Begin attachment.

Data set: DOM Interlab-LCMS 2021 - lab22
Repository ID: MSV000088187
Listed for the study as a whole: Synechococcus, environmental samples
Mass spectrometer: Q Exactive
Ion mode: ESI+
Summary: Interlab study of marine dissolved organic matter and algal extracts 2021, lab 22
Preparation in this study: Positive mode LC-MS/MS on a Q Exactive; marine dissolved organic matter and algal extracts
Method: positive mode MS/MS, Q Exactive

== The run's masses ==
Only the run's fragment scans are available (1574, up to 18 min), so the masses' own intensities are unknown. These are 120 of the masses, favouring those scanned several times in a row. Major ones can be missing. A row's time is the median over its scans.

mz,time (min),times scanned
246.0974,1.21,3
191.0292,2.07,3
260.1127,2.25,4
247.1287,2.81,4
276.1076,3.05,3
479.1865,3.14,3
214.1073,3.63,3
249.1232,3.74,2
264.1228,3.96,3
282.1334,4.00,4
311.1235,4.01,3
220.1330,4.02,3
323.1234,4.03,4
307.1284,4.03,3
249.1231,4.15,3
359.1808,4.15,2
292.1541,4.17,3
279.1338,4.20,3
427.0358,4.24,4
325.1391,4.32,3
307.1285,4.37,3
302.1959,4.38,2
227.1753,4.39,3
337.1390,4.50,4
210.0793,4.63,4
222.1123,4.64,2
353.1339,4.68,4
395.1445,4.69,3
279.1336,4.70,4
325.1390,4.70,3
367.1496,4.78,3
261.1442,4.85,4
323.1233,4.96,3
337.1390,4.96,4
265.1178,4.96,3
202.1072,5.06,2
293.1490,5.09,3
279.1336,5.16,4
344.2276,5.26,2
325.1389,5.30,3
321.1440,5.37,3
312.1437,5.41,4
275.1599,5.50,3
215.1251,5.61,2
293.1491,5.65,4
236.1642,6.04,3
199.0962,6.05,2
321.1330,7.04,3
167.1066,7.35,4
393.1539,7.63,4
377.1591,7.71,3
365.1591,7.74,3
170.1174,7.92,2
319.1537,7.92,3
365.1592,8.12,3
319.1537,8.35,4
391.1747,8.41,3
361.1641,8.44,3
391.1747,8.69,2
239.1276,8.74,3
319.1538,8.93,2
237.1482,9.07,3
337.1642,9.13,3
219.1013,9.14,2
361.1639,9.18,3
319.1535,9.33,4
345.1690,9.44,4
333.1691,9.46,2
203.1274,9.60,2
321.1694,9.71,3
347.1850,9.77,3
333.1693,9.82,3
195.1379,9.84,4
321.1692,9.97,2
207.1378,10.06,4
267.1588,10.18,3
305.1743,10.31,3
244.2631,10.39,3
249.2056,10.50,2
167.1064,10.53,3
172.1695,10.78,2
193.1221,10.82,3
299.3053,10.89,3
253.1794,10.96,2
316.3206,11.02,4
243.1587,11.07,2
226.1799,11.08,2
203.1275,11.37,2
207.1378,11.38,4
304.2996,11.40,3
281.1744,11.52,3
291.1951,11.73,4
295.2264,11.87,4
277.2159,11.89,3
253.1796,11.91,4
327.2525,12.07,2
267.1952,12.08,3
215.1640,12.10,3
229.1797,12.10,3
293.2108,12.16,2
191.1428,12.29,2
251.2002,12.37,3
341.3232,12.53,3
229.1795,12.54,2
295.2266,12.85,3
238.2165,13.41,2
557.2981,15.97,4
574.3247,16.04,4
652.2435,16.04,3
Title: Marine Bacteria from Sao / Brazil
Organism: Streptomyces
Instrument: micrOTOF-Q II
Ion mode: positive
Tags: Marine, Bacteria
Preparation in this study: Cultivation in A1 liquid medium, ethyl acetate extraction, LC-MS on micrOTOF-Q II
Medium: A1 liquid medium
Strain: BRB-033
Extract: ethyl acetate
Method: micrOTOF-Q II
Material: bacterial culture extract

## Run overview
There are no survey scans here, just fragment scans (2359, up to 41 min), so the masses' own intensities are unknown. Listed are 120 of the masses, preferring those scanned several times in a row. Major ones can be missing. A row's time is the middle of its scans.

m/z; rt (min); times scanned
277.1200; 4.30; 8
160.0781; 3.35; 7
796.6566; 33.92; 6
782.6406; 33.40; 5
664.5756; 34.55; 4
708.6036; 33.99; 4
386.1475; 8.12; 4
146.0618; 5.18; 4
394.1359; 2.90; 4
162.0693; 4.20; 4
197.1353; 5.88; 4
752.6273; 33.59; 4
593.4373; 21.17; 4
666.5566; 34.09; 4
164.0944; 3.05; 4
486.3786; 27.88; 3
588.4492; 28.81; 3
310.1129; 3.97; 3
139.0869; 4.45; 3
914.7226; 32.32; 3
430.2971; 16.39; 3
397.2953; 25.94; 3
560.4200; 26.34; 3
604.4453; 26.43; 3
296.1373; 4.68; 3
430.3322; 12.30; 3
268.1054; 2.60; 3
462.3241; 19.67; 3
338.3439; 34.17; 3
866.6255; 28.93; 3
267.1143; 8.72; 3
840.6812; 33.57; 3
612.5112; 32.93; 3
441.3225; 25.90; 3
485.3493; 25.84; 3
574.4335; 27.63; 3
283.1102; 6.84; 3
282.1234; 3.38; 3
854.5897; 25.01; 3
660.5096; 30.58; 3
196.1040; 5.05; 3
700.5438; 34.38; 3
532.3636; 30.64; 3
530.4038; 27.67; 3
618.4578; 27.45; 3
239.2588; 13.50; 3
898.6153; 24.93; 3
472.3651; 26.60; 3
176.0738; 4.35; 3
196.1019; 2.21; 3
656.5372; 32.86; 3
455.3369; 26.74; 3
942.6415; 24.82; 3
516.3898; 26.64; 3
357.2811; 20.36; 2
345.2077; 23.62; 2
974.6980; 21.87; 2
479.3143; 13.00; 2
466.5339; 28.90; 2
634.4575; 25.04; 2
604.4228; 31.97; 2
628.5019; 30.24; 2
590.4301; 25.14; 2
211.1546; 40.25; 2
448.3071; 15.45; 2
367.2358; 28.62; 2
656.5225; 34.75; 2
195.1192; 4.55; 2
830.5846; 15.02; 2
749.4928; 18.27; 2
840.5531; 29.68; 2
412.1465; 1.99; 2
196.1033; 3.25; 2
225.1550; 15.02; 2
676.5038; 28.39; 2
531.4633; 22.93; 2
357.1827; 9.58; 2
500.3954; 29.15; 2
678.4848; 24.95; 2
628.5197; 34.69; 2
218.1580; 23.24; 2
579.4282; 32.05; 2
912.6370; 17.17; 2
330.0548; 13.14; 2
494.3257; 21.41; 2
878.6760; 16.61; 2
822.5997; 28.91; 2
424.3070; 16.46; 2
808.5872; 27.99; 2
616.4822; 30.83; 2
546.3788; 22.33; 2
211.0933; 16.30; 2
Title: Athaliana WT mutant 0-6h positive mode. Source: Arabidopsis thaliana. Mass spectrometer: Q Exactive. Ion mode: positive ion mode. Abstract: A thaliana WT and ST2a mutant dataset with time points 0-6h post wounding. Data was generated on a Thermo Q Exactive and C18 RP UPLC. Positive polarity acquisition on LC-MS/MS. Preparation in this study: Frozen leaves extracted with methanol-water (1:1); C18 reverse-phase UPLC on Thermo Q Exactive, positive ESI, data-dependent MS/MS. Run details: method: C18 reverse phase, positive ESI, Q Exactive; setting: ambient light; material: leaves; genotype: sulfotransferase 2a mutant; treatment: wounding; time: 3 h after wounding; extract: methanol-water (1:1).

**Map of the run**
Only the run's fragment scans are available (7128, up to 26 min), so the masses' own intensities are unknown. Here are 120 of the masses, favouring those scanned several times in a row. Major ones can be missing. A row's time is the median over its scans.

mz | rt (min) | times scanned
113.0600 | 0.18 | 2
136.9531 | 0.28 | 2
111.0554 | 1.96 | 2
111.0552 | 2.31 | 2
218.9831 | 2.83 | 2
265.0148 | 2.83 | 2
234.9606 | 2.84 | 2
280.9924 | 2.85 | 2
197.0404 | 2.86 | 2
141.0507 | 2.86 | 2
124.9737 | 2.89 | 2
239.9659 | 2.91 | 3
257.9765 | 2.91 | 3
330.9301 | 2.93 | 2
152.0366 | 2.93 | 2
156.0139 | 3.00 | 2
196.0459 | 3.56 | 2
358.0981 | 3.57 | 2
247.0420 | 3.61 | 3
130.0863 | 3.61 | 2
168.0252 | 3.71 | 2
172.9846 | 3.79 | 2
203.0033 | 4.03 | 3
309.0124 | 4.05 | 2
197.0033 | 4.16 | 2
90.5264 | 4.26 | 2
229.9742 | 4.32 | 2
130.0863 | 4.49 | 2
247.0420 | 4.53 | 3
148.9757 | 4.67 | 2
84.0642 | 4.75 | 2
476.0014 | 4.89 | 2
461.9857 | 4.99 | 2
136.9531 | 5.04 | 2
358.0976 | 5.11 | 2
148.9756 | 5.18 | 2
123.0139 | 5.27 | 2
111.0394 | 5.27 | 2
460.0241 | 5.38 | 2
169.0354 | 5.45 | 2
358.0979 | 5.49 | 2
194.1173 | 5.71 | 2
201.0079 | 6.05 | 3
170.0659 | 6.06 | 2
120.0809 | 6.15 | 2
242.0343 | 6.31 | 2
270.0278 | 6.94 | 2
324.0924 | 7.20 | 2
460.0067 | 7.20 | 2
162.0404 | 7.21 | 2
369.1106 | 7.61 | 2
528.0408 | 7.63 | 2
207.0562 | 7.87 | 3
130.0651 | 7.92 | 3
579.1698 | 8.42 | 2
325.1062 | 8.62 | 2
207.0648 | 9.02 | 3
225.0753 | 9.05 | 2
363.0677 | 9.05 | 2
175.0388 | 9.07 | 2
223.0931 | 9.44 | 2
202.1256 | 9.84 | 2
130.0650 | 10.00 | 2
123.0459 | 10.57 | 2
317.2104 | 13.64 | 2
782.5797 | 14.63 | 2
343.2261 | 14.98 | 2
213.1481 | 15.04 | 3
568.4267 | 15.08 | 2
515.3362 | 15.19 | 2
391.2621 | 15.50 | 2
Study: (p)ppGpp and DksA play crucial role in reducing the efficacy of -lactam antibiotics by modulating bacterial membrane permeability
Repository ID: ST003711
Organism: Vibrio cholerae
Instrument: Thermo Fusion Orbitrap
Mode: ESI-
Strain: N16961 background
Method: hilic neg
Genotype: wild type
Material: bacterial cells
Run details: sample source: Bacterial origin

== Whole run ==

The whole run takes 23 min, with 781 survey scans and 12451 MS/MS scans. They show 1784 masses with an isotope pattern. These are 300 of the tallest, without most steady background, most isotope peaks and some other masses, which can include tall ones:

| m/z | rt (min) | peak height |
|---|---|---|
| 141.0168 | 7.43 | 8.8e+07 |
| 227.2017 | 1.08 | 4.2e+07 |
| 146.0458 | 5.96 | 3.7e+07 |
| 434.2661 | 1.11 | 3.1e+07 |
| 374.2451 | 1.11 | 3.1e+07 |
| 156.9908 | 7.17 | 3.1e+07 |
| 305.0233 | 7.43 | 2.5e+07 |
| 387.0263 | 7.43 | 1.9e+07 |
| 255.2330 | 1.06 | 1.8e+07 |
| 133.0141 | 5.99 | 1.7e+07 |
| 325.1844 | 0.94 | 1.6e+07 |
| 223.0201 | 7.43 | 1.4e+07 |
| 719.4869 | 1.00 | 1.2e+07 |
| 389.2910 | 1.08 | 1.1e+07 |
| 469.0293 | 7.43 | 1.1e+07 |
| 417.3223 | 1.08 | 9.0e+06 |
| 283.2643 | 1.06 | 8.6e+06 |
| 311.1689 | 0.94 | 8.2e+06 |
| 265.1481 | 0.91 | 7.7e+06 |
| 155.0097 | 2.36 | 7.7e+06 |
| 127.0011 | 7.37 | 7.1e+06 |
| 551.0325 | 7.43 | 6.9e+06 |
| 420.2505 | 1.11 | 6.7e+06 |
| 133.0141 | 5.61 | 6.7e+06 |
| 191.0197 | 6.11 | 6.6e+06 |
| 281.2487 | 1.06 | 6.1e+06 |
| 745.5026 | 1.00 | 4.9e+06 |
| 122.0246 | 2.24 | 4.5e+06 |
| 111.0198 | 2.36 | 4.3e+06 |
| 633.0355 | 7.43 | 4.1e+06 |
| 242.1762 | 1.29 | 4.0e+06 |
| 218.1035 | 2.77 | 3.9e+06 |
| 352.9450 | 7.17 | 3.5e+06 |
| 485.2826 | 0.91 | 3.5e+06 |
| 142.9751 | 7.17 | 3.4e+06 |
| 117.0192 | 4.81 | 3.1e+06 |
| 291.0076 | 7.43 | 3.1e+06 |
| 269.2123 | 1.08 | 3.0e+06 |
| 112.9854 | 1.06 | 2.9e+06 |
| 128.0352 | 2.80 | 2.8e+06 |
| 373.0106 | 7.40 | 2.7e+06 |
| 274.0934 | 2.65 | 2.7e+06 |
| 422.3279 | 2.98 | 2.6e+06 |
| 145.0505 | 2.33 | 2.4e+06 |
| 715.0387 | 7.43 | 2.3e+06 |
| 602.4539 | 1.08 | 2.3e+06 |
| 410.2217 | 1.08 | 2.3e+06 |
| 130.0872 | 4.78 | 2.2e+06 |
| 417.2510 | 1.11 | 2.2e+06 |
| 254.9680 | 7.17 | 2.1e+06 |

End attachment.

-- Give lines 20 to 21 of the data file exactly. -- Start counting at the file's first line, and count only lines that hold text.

264.1228,3.96,3
282.1334,4.00,4